Syrian security forces, backed by troops, continued crackdown on demonstrations Tuesday, opening fire on thousands who gathered in Latakia, Deir Ezzor, Deraa, Damascus and other cities to renew demands President Bashar Al Assad step down.
President Assad’s forces raked Latakia with machinegun fire and pressed a crackdown in the port city that has already killed dozens and sent more Palestinian refugees fleeing, activists and residents said.
"The heavy machinegun fire and bullets were intense in areas of Latakia, Ramel, Masbah Al Shaab and Ain Tamra for more than three hours," said the Syrian Observatory for Human Rights.
It also quoted residents as saying they saw 20 military vehicles and troop carriers gathering on Al Thawra street, north of Latakia's city center, in what could be the prelude to a new operation.
Around 120 soldiers also raided the Sqanturi area and made dozens of arrests, while security forces pursued operations in other districts.
Since Sunday, 30 civilians have been killed in Latakia in an offensive that according to rights activists saw the use of gunboats by Syrian security forces for the first time since the start of pro-democracy revolts in mid-March.
In the flashpoint city of Deir Ezzor security forces heavily fired on night protests, hours after army troops had pulled out.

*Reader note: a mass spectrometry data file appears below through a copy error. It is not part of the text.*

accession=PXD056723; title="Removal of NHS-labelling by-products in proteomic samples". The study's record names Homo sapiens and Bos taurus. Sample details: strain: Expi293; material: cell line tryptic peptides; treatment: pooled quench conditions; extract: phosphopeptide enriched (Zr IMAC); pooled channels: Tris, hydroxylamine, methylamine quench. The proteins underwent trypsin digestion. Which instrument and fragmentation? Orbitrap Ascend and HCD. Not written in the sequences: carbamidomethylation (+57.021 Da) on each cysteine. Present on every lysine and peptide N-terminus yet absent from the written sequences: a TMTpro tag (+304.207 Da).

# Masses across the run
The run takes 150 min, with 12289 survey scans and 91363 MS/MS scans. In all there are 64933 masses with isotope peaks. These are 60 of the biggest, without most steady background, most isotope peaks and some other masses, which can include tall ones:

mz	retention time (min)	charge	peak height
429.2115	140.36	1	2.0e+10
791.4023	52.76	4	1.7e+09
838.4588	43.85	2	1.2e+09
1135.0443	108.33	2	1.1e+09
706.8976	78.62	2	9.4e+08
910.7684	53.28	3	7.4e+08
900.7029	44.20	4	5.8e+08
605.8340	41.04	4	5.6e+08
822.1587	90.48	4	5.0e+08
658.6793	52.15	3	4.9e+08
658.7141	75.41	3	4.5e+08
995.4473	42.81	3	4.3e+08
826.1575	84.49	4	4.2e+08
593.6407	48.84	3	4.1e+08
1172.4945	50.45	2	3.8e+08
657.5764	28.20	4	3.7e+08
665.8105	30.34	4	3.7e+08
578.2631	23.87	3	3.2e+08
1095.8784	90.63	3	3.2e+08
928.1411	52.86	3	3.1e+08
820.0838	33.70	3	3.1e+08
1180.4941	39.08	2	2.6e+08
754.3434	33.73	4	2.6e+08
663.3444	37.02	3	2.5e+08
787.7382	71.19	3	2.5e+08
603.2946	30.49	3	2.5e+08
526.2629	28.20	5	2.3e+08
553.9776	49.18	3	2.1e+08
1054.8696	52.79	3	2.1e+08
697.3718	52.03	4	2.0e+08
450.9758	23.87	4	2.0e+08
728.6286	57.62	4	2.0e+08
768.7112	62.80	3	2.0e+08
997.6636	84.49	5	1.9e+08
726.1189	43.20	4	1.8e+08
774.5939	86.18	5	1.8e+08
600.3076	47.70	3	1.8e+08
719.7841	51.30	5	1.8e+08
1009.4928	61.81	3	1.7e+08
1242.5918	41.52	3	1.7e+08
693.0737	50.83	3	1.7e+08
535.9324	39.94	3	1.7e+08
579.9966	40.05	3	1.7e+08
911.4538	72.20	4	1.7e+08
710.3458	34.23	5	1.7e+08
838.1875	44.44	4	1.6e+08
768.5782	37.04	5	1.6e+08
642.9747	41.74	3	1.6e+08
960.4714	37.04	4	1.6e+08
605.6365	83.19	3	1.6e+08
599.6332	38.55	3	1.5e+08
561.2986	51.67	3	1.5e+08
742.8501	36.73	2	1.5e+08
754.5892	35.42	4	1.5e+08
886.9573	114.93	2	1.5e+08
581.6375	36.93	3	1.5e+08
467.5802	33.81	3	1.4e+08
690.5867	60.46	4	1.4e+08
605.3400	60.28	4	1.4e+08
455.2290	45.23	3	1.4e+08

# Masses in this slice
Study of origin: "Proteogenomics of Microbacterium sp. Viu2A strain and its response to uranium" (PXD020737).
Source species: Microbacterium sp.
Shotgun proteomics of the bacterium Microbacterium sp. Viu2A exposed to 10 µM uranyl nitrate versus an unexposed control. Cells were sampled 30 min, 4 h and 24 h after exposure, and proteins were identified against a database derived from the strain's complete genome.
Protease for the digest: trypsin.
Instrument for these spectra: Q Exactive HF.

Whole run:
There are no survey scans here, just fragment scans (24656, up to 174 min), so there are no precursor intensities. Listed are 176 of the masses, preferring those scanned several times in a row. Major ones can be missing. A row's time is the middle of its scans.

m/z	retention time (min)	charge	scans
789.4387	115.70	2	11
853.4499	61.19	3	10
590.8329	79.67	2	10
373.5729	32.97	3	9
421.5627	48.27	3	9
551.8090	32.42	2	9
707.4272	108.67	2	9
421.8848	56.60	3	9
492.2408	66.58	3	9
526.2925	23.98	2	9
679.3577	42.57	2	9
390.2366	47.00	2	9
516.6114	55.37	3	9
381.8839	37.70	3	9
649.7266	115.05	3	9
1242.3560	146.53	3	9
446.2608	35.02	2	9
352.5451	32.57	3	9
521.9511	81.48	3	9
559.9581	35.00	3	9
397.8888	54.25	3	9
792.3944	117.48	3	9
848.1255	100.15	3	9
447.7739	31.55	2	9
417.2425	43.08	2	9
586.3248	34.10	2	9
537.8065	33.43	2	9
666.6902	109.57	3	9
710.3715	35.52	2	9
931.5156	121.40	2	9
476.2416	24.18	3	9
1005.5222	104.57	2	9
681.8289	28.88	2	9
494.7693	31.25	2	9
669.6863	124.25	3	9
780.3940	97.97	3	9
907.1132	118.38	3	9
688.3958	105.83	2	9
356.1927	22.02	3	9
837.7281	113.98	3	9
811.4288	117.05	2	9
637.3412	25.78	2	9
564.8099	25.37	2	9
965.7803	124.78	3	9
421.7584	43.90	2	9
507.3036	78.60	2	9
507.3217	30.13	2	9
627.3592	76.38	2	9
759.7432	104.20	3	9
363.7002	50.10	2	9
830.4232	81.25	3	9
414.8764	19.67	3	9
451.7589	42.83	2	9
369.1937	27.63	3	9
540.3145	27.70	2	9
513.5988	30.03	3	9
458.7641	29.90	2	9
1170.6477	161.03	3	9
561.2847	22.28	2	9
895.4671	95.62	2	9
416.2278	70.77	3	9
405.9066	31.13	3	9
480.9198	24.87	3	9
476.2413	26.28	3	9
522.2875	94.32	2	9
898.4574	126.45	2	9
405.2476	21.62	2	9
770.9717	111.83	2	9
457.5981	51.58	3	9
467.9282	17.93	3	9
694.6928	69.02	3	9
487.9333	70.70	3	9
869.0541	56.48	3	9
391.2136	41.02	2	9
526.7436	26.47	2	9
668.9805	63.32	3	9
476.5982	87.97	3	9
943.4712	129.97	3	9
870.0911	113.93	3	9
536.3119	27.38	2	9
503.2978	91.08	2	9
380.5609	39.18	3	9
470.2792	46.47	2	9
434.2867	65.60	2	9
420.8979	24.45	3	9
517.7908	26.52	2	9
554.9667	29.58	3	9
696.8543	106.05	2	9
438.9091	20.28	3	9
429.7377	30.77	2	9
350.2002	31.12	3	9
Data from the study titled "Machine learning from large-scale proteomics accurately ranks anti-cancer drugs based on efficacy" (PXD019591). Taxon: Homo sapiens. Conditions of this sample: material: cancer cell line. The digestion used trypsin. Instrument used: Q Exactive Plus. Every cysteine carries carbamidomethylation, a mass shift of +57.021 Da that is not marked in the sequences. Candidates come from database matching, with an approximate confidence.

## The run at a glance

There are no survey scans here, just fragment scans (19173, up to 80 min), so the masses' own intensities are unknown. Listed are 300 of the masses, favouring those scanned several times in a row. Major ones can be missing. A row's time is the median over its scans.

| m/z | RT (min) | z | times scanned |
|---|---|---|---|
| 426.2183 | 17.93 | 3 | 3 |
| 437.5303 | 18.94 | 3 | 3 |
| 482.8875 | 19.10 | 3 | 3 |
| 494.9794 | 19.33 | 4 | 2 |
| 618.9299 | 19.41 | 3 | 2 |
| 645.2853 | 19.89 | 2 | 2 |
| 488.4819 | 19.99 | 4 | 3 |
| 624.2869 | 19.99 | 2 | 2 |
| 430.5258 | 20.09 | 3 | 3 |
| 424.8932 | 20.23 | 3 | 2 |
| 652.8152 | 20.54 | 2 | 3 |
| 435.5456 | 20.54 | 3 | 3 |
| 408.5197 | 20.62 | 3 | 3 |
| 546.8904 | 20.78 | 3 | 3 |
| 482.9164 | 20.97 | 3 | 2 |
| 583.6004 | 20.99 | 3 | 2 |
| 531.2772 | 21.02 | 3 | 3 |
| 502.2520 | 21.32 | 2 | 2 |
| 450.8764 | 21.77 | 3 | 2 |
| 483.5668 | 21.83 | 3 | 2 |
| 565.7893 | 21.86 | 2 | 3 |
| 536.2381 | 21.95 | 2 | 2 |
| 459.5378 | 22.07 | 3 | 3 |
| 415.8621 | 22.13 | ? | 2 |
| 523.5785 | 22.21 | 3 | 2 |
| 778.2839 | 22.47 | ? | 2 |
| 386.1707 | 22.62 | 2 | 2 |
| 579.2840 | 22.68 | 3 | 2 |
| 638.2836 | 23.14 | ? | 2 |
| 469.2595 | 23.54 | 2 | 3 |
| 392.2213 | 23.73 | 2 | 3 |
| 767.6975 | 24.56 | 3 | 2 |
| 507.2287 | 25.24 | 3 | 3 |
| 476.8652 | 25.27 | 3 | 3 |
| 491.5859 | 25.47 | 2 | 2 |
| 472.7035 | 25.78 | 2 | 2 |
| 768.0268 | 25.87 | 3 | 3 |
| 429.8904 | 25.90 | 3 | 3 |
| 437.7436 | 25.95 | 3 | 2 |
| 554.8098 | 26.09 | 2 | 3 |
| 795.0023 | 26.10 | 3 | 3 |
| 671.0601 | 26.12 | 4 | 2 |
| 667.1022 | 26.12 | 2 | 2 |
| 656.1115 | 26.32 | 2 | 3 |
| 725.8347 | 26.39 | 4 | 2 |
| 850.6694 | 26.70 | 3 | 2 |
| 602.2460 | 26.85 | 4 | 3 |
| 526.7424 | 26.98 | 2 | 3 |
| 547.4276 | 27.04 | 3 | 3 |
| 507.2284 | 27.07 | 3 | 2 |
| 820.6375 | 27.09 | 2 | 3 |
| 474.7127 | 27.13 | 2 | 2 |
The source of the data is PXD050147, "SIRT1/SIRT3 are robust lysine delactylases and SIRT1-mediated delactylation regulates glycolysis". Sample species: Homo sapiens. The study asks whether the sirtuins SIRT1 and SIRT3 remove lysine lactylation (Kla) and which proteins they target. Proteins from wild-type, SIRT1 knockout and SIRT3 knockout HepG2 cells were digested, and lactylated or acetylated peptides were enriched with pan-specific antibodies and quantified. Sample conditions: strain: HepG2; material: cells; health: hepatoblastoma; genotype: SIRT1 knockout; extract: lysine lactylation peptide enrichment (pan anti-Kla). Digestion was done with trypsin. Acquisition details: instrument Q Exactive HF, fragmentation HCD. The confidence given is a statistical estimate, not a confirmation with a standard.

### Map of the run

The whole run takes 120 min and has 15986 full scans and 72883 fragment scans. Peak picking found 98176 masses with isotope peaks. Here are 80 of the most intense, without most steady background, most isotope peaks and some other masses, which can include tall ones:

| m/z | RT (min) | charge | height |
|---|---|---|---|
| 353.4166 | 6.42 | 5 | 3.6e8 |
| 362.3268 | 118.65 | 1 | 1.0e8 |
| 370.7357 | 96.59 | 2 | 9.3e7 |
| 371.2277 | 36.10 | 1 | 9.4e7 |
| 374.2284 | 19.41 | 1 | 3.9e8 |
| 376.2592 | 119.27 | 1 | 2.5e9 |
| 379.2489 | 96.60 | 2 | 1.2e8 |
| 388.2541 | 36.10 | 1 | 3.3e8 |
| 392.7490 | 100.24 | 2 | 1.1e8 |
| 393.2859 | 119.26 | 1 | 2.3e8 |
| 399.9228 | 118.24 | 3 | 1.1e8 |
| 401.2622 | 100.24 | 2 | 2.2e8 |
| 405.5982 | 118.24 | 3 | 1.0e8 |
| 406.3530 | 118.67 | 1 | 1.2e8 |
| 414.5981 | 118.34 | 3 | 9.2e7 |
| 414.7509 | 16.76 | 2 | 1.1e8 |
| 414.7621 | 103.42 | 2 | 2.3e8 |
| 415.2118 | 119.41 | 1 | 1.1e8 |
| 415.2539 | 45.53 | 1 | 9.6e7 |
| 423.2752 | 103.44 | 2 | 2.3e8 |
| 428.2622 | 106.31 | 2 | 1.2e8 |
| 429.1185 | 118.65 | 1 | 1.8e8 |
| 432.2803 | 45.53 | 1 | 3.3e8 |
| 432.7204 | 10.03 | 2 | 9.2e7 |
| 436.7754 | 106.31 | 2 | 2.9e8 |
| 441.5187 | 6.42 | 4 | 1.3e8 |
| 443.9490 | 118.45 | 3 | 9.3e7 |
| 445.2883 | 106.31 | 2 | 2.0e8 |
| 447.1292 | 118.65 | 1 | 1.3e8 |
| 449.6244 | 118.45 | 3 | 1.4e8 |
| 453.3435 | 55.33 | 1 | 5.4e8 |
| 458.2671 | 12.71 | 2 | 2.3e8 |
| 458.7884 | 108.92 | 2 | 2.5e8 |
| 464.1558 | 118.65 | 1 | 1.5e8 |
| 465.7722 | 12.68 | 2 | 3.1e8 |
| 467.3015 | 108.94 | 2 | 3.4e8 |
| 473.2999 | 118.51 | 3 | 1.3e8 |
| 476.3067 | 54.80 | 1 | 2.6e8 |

According to activists, the operation in Deir Ezzor, the largest city in eastern city, cost 30 lives.
"The army conducted a quick and sensible operation in Deir Ezzor in order to restore stability and calm at the request of residents," who had complained of armed groups, an army officer told reporters.
He said gunmen had encircled the city and erected checkpoints.
President Assad has ignored all international and regional calls to end violence against peaceful protesters.
US Secretary of State Hillary Clinton has said that Turkey, Saudi Arabia and other governments should now call on Syrian President Bashar Al Assad to step down, but declined to make that call herself.
"It's not going to be any news if the United States says Assad needs to go," Clinton said, suggesting the world's reaction to such a move would be, "Ok, fine. What's next?"
"If Turkey says it, if King Abdullah (of Saudi Arabia) says it, if other people say it, there's no way the Assad regime can ignore it," Clinton said during an appearance with Defense Secretary Leon Panetta at the US National Defense University.
US officials said privately last week that the United States was preparing to explicitly urge Assad to quit power over his regime's deadly crackdown on pro-democracy protests, but Mrs. Clinton made clear Washington was now not ready to do so.
Indicating the Turks, Saudis and other regional powers have more influence on Syria, Clinton said "we don't have very much going on with Syria because of the long history of challenging problems with that."
When pressed on whether President Barack Obama's administration should demand that President Assad step down, Mrs. Clinton replied: "I am a big believer in results over rhetoric."
She said the US diplomatic approach toward Syria amounts to "smart power," noting such an approach is an alternative to using brute force and unilateralism.